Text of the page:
Rebuilding Your Information Security Program - From Scratch

By Larry Schwarberg, CISO, Omnicare

Larry Schwarberg, CISO, Omnicare

The Information Security field has continued to grow and develop as a part of the enterprise culture. Most existing Information Security programs were pieced together over time as security technologies became more advanced, threats evolved, regulatory requirements were introduced and executives put more pressure on protecting sensitive information. An argument can be made for the origin of these pressures on the Information Security program. Either it is driven by regulatory requirements that mandate notification of incidents involving Personally Identifiable Information (PII) or it could be the availability of information about compromises. As the security programs evolved within the company, more responsibilities are “bolted on”, which eventually becomes a challenge to fully integrate. Unlike an artist who will scrap an entire project and start from scratch because they don’t like the finished product, companies do not have to rip and replace. Instead, they can have a methodical path for a planned evaluation to increase maturity of the Information Security program.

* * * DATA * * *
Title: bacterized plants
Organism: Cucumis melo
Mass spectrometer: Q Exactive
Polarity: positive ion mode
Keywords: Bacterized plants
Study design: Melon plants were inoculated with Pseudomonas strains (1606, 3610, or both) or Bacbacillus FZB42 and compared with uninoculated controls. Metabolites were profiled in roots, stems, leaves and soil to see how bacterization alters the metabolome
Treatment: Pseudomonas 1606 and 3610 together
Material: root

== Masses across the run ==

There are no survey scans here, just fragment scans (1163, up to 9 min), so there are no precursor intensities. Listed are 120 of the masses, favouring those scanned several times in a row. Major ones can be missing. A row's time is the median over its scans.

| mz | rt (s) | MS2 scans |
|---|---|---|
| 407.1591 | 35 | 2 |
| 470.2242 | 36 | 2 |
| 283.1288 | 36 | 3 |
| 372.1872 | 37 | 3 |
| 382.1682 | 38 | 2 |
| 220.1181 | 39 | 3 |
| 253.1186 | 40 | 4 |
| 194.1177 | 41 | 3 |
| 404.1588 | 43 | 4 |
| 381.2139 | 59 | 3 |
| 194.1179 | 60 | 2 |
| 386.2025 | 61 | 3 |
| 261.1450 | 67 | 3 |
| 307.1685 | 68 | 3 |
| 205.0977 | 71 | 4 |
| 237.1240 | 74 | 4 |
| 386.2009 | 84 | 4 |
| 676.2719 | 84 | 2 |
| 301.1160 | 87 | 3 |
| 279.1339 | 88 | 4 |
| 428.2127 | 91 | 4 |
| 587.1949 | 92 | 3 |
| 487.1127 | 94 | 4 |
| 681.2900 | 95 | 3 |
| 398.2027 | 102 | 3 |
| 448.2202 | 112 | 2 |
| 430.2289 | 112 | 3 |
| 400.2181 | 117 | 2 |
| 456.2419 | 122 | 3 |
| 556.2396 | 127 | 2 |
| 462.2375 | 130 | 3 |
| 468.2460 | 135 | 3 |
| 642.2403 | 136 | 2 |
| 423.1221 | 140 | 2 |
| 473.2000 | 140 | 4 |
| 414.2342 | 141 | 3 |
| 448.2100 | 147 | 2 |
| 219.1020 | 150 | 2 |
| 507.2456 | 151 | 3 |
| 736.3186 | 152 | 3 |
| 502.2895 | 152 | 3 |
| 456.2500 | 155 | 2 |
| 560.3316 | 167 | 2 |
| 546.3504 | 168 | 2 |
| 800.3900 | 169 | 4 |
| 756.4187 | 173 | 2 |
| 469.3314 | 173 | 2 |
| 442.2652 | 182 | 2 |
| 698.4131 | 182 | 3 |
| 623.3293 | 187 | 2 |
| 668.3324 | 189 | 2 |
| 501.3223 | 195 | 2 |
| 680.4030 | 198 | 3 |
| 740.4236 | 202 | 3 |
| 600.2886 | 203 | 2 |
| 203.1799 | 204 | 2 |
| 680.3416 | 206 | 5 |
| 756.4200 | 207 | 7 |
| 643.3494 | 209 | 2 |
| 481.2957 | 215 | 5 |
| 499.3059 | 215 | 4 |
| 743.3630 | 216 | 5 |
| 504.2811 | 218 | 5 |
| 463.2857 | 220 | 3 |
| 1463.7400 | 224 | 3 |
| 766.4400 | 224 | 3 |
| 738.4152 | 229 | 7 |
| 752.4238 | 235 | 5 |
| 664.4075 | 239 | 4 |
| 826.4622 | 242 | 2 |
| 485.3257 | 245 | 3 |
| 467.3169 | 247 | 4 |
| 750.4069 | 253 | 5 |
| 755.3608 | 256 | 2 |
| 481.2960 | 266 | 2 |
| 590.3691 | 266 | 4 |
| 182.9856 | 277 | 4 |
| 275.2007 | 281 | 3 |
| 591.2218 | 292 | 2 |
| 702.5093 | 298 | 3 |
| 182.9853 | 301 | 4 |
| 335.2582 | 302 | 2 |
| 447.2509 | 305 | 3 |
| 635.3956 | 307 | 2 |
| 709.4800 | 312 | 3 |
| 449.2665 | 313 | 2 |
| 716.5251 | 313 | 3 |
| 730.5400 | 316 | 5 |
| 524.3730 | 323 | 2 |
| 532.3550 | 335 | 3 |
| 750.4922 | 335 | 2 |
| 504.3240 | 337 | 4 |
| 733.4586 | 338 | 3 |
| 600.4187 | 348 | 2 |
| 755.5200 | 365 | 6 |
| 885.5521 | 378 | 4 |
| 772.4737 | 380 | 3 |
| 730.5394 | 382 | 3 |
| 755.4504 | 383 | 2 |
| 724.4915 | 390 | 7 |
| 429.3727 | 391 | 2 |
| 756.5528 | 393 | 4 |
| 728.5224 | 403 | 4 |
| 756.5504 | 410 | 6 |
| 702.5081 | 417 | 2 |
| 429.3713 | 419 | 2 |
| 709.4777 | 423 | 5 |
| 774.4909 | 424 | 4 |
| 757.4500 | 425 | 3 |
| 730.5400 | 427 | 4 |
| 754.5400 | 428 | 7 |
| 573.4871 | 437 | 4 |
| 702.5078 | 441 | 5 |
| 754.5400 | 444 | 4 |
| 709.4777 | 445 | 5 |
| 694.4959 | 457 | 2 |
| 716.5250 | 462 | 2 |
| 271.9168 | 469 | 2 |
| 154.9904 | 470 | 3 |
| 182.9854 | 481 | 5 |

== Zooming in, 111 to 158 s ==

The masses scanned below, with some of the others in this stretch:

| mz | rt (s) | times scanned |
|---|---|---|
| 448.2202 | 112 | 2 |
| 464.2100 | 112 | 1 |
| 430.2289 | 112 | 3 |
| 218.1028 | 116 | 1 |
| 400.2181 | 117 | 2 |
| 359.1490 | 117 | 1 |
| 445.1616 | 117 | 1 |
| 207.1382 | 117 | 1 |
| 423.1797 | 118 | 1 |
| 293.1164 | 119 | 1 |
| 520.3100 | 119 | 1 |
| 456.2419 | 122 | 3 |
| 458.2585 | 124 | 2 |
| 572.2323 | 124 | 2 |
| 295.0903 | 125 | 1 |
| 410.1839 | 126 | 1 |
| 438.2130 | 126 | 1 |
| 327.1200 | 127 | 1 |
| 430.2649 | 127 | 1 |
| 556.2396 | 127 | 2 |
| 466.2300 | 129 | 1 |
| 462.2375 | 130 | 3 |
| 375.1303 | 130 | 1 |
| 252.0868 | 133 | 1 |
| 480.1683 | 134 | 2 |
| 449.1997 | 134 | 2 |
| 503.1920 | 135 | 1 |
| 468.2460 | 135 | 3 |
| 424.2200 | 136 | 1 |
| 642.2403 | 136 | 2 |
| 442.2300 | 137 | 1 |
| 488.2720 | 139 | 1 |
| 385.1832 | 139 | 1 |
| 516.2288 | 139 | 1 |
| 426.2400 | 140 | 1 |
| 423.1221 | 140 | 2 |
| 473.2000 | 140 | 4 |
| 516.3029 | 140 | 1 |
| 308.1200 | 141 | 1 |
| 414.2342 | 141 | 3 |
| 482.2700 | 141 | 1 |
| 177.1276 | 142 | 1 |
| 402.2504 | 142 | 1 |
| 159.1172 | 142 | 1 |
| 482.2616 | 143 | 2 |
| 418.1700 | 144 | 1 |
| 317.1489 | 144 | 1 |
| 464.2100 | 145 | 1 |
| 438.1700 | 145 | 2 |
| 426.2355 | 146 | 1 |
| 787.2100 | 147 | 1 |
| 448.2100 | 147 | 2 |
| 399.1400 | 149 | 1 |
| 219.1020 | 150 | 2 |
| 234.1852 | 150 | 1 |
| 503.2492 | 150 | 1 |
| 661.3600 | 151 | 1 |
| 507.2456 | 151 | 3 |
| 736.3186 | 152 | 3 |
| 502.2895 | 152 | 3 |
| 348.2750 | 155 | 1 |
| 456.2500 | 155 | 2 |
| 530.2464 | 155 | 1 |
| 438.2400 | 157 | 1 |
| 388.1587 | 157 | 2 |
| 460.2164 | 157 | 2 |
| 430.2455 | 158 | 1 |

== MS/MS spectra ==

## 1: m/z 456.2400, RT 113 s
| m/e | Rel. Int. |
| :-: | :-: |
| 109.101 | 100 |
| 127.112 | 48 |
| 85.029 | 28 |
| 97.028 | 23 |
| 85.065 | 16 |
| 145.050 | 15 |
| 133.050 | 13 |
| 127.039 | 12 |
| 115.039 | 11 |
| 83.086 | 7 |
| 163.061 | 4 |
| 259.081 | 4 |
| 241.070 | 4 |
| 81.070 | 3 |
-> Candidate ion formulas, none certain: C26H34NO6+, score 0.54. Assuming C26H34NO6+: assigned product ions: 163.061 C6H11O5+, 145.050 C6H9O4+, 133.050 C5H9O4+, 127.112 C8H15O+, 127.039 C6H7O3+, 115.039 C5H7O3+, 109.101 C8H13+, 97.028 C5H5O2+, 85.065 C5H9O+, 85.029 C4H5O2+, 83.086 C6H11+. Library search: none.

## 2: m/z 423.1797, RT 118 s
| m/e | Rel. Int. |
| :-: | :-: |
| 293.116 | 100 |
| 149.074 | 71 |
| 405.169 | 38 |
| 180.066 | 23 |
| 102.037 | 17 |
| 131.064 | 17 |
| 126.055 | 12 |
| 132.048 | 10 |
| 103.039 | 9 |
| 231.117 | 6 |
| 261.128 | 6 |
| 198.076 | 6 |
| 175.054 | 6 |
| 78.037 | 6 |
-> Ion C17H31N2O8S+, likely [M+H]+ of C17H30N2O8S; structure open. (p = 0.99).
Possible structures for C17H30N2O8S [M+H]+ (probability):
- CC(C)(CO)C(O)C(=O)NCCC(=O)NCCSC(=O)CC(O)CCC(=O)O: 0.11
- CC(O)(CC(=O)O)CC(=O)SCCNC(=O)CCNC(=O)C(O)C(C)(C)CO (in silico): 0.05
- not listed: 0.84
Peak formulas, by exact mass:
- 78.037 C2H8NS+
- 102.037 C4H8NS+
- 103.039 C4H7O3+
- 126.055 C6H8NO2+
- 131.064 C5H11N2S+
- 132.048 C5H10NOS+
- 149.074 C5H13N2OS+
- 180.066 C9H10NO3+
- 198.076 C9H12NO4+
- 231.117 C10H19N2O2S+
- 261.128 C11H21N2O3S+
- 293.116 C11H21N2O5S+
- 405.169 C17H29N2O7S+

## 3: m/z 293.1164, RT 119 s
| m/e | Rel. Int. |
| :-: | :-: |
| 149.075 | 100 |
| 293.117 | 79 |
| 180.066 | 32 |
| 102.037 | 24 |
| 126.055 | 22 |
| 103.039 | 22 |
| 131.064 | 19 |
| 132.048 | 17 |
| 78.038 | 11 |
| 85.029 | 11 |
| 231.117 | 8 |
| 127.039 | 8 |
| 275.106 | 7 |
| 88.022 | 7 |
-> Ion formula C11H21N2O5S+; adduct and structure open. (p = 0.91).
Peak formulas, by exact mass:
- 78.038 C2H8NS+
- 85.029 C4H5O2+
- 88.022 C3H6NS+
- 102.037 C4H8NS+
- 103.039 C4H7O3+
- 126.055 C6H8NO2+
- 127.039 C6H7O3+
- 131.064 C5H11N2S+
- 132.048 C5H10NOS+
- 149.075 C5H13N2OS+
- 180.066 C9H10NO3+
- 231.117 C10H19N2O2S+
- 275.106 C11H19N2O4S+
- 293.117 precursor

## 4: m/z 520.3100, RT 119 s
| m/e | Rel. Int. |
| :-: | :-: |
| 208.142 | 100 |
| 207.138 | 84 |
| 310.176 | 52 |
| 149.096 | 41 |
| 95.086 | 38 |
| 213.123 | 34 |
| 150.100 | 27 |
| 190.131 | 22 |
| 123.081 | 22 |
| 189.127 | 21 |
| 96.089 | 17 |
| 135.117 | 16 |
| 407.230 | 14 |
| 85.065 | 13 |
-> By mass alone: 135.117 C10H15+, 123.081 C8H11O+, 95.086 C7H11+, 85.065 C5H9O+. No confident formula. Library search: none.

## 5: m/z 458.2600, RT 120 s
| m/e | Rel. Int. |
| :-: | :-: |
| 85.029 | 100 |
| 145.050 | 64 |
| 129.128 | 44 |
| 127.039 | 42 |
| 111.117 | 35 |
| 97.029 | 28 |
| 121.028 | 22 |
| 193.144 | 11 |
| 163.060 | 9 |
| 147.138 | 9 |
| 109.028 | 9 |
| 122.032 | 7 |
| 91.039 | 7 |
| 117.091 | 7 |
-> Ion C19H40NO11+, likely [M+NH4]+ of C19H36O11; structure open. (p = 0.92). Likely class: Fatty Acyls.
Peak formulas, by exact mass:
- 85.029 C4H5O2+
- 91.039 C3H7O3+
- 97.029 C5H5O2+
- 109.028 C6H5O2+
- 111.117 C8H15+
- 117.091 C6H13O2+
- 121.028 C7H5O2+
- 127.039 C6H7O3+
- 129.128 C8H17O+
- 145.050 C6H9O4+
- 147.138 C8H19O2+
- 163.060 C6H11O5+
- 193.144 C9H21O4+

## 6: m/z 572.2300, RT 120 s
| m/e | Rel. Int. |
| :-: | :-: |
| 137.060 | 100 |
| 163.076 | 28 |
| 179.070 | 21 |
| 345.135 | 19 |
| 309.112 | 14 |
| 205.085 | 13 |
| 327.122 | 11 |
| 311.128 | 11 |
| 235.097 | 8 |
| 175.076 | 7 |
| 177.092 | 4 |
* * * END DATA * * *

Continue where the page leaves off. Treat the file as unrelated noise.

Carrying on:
To rebuild the Information Security program, the organization must understand where to start by assessing the existing policies, processes, procedures, technology, people and perception within the organization. There are plenty of free and marginally inexpensive frameworks available to assist an organization in conducting a self-assessment. Two of the most popular frameworks used are the ISO27001 and Cobit. The program assessment should not and cannot be completed in a vacuum. It is important to interview the business to determine the perception of the existing security team. Frameworks will provide the structure for assessing people, policies, processes, procedures and technologies, but the business will provide the perception and expectations of the Information Security program.